Chateau de Chinon
Here is a long exposure I did a while back at Chinon. A Lee Filters 10 stop ND was used to lengthen the exposure and I held back the sky with the filter pouch instead of a grad.
You can see a slight colour cast on it. I had to open it up a little in Lightroom. But this is one exposure, one photo and no blending. Pure photographic technique :)
And if anyone is interested, I've started adding workshops to my schedule. Going to run two in Dorset during October as a pre-cursor to the full blown ones in 2012.
I thought this was going to be a shot of a camera company's warehouse, I remember having a couple of Chinon lenses in my old film days.
Nice reflection in the sand, I'd maybe crop a bit of sky so the horizontal break wasnt right in the middle of the frame and maybe slightly brighten the image in levels.
The sand is in the river Vienne although when the waters are low it is quite sandy on the river banks.
I was pleased with exposure especially given how unpredictable the results can be. I want to look more into the technique and devise a fool-proof way of doing it.
I have to agree with Cathus. Although you visit great locations, your photos seem to always appear dull (low contrast/mid tone/brightness). I do appreciate that you are indeed happy with your exposure, but you post your images to have critique and perhaps it might be worth looking at this again?
You know, I do appreciate comments.
Jimmy, I've said it before. I think you are relying too much on post processing to give life to your images. There is a fine balance between processing it and the PROCESSING it.
As well, the image has come out of the camera as RAW. Gone to 16bit TIFF Adobe RGB and then to 8bit 72dpi SRGB.
The conversion plus coupled with web browsers will strip it of any life.
I looked at an image that you did on a beach and a great sky. The image itself was great but then you processed it with a plugin of some kind and for me, it killed it.
Hang on Jools, we're not talking about my images here. If you have comments to make on images I post you are very welcome to comment on them in their own thread. We're talking about your images here.
Clearly you don't agree with my comments, and that's fine, it's your image. They're only opinions.
You also obviously don't like to be critiqued by me so I'll withhold my opinions from now on.
Jimmy, I don't want to be at odds with you. But did you read what I put in my reply as to why the image is like it is?
Do you want to see the original un-edited image? Then you'll see lifeless.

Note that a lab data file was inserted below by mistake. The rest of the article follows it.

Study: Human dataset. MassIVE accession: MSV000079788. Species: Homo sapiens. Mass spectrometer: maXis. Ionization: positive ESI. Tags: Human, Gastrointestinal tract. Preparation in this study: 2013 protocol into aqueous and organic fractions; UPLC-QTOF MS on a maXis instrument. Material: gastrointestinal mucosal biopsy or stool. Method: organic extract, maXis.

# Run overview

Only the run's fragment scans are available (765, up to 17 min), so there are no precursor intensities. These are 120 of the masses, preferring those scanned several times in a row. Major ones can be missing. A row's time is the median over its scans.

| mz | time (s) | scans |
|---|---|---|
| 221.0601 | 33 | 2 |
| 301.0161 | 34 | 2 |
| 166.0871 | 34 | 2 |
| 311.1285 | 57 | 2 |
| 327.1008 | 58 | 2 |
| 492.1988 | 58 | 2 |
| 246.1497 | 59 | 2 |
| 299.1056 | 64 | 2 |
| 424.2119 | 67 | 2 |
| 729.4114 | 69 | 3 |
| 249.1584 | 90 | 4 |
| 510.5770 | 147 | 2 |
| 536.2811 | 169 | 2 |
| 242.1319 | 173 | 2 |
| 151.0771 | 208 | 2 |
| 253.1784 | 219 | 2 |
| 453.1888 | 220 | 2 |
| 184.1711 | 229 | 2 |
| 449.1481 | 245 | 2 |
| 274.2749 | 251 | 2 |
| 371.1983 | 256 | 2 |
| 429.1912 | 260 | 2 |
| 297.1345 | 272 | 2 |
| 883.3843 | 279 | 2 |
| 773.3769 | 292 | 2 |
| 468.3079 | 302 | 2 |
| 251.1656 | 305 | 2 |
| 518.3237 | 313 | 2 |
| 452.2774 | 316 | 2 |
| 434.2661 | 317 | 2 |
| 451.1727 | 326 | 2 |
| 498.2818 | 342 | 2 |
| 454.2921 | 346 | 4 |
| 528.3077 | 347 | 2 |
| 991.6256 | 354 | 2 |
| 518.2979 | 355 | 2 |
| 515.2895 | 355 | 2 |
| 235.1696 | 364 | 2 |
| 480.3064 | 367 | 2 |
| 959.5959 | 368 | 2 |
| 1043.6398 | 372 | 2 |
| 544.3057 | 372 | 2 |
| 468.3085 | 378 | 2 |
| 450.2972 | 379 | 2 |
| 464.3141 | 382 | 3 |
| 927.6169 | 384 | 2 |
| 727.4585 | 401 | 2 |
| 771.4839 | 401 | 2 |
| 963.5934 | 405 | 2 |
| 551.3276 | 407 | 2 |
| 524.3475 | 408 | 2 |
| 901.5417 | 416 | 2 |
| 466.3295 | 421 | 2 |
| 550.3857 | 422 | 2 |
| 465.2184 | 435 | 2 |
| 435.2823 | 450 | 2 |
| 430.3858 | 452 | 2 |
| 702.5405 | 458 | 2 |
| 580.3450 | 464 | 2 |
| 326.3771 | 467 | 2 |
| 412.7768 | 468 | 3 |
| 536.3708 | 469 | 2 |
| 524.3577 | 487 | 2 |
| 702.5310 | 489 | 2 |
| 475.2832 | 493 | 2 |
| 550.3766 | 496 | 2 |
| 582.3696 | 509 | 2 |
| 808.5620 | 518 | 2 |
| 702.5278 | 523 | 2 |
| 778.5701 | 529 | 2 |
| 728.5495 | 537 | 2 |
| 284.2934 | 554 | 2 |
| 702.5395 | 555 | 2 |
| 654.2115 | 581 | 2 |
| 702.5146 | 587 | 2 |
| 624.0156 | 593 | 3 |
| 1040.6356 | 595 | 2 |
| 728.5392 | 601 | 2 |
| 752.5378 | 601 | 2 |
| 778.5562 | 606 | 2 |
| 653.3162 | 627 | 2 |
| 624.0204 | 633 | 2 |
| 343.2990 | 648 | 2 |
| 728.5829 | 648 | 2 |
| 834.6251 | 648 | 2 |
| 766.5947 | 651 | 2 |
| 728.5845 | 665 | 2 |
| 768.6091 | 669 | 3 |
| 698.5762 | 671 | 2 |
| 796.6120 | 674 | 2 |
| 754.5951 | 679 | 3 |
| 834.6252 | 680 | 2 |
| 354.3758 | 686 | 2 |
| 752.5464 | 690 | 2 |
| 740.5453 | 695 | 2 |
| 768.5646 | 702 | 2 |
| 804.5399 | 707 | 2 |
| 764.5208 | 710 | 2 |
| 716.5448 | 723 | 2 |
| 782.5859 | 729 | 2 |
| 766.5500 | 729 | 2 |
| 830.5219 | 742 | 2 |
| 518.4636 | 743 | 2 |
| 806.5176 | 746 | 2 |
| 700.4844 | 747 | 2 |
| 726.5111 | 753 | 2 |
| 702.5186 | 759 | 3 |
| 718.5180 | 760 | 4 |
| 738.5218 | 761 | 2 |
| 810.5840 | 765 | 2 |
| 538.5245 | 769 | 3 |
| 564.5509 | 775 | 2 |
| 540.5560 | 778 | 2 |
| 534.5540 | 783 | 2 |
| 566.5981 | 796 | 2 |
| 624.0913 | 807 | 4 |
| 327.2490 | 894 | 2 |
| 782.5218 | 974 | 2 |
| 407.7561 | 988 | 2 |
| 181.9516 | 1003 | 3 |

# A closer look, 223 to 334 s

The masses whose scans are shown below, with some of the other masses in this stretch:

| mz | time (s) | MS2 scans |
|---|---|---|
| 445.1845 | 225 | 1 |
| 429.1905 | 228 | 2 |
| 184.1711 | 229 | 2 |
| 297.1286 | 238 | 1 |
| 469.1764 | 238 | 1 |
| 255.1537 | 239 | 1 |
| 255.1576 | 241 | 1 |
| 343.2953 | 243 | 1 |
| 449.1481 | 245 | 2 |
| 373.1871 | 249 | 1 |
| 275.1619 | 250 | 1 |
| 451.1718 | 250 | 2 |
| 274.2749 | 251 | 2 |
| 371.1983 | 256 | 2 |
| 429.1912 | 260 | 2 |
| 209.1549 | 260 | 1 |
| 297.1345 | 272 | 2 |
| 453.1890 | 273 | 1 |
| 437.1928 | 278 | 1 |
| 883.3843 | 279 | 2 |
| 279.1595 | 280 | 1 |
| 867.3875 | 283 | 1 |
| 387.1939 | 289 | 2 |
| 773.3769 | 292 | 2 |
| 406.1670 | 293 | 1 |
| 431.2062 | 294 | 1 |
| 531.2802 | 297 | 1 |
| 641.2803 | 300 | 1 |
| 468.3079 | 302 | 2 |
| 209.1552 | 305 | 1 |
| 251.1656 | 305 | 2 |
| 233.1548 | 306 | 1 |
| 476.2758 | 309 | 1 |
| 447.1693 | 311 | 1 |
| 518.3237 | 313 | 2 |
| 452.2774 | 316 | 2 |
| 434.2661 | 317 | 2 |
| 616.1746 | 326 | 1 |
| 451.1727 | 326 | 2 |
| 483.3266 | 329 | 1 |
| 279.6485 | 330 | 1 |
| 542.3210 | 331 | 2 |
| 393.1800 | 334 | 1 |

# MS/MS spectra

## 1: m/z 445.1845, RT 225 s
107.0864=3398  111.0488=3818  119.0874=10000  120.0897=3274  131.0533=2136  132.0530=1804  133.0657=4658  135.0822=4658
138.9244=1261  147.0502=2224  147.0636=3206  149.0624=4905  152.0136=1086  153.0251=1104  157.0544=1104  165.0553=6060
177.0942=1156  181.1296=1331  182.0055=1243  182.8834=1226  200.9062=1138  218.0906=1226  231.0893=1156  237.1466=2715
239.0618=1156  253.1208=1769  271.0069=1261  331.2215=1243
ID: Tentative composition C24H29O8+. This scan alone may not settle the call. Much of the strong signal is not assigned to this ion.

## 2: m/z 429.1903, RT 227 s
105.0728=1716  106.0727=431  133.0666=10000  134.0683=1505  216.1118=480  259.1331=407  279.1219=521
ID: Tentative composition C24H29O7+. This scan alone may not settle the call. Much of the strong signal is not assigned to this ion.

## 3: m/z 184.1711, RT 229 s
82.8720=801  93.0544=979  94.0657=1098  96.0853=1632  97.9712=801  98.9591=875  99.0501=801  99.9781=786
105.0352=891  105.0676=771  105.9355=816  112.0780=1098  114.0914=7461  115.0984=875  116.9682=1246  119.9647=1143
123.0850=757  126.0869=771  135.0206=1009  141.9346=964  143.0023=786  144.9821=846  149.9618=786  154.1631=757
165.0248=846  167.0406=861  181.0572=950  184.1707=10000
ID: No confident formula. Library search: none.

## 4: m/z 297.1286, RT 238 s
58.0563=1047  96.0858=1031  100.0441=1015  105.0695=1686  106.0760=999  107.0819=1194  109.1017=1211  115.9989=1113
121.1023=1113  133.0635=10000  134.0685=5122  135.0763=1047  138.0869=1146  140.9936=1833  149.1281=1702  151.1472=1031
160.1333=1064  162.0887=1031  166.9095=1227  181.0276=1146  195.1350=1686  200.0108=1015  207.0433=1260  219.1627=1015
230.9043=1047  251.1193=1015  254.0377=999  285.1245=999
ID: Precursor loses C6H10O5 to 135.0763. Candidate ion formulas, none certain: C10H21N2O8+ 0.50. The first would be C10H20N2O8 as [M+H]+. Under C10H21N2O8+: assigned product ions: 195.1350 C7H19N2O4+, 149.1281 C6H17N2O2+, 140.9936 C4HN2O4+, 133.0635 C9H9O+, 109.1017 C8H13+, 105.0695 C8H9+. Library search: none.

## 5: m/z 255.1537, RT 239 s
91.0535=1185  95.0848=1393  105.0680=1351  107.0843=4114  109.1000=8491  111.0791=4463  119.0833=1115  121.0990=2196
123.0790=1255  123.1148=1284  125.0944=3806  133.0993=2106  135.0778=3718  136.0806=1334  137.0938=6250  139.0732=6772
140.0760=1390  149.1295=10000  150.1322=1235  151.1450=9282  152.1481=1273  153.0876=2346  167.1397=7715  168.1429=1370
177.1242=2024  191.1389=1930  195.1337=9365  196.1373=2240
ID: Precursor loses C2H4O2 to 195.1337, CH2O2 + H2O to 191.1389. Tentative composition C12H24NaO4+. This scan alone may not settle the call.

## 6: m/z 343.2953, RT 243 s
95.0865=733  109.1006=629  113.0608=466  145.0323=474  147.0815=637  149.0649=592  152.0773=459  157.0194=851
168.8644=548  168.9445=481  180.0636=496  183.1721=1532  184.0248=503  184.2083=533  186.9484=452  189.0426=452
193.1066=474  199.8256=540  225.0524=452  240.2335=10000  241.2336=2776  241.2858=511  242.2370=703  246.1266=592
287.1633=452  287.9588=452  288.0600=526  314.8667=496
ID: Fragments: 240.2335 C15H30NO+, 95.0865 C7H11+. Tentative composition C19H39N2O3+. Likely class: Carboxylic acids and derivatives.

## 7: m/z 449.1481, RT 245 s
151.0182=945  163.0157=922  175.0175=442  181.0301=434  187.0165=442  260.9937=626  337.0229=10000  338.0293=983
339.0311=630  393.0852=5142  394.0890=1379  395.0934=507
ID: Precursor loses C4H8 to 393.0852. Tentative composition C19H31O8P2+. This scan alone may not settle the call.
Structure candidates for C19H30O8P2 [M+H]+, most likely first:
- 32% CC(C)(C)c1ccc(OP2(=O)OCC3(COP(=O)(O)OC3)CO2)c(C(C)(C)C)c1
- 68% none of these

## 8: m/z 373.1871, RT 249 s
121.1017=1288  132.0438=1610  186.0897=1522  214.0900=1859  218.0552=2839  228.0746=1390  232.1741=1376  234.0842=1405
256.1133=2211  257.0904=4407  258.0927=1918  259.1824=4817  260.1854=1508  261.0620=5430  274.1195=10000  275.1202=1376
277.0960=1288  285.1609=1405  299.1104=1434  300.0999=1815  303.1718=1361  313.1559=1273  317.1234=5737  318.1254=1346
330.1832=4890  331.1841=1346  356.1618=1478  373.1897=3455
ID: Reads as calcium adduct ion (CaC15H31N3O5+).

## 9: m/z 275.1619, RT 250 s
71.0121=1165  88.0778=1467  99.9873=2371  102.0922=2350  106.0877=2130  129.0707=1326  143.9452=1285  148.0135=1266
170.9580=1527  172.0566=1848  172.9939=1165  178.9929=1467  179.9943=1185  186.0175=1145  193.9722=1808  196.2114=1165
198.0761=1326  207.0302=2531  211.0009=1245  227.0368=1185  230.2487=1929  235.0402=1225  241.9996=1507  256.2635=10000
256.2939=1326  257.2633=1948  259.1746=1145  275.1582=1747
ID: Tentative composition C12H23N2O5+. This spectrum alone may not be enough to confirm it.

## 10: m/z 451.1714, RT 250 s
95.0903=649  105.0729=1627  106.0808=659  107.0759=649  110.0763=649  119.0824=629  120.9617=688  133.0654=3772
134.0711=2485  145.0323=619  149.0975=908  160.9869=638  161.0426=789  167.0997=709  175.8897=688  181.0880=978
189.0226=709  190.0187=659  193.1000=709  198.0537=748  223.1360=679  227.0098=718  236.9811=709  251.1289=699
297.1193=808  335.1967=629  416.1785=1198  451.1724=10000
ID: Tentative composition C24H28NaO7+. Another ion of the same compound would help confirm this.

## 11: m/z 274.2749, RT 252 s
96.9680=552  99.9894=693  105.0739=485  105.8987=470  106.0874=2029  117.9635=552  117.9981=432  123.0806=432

I don't want to get in the middle of anything here but I would like to understand what your limits are on image manipulation .
You admit that you do do some post processing and that you use filters to enhance the scene just like most of the other photographers on this site and yet you feel that yours is the correct amount and others are pushing it to far .
I understand that you want to perfect in camera only techniques but isn't it the aim of most photographers to show the scene their shooting off to it's best and if that includes adjustments to levels and contrast and the like then that's all part of digital photography .
Taken to the extreme you would shoot in raw with no filters of any kind and convert with even the default settings turned off , are today's camera's capable of doing this and delivering beautifully balanced images ?
My limits are that it has to look realistic and not overcooked. I still work with film and I am ideally trying to emulate that with my digital.
Out in the field, I still use a spot meter as I feel the discipline is good. You might ask why when the digital has a histogram. Well, my film camera is a Hasselblad which is loaded with Velvia. If you've ever used it, you'll know how unforgiving it is. However, you get it right and the slide is beautiful and will outstrip digital by a long way.
As mentioned in the original posting of this the only filter used was a ND one. The sky was "burnt" in with a filter pouch. In the landscape, I have done images using just my hand or a filter pouch to burn in the sky and no filtration. So, in essence everything was under my control.
What I don't do in Photoshop is add on lots of plugins etc. Someone asked me on another forum if I had used some plugin on an image that I did. The answer was no. It had been processed gently in LR and PS along with the natural light of the day.
The digital cameras of today just won't give us what we want unless there has been some manipulation. They are just too flat.
As I said. I can post up the original image with no manipulation at all so you can how it cleaned up.
Lastly, someone on another forum has said "I love your images but you are overprocessing them". So even I get charged with it!
How we edit an image should be determined by just one criteria and that is simply how does the photographer perceive their final image to look. If you want the image to look like an accurate description of whatever scene you're photographing, at the time of capture, then very little editing should be required to achieve that. However, if you wanting it to look more impressionistic then it will be subjected to a lot more editing to achieve that look.
Finally, if you're captuing in RAW, your image will look flat until you start to edit it and the harder you push the curves and levels the more processed it will look. I have to say that certain images do not need to look really contrasty, but others will always look better with more contrast. The actual criteria changes for each shot, but the definition remains the same, it's how we want the image to look and how we want to present it to our audience.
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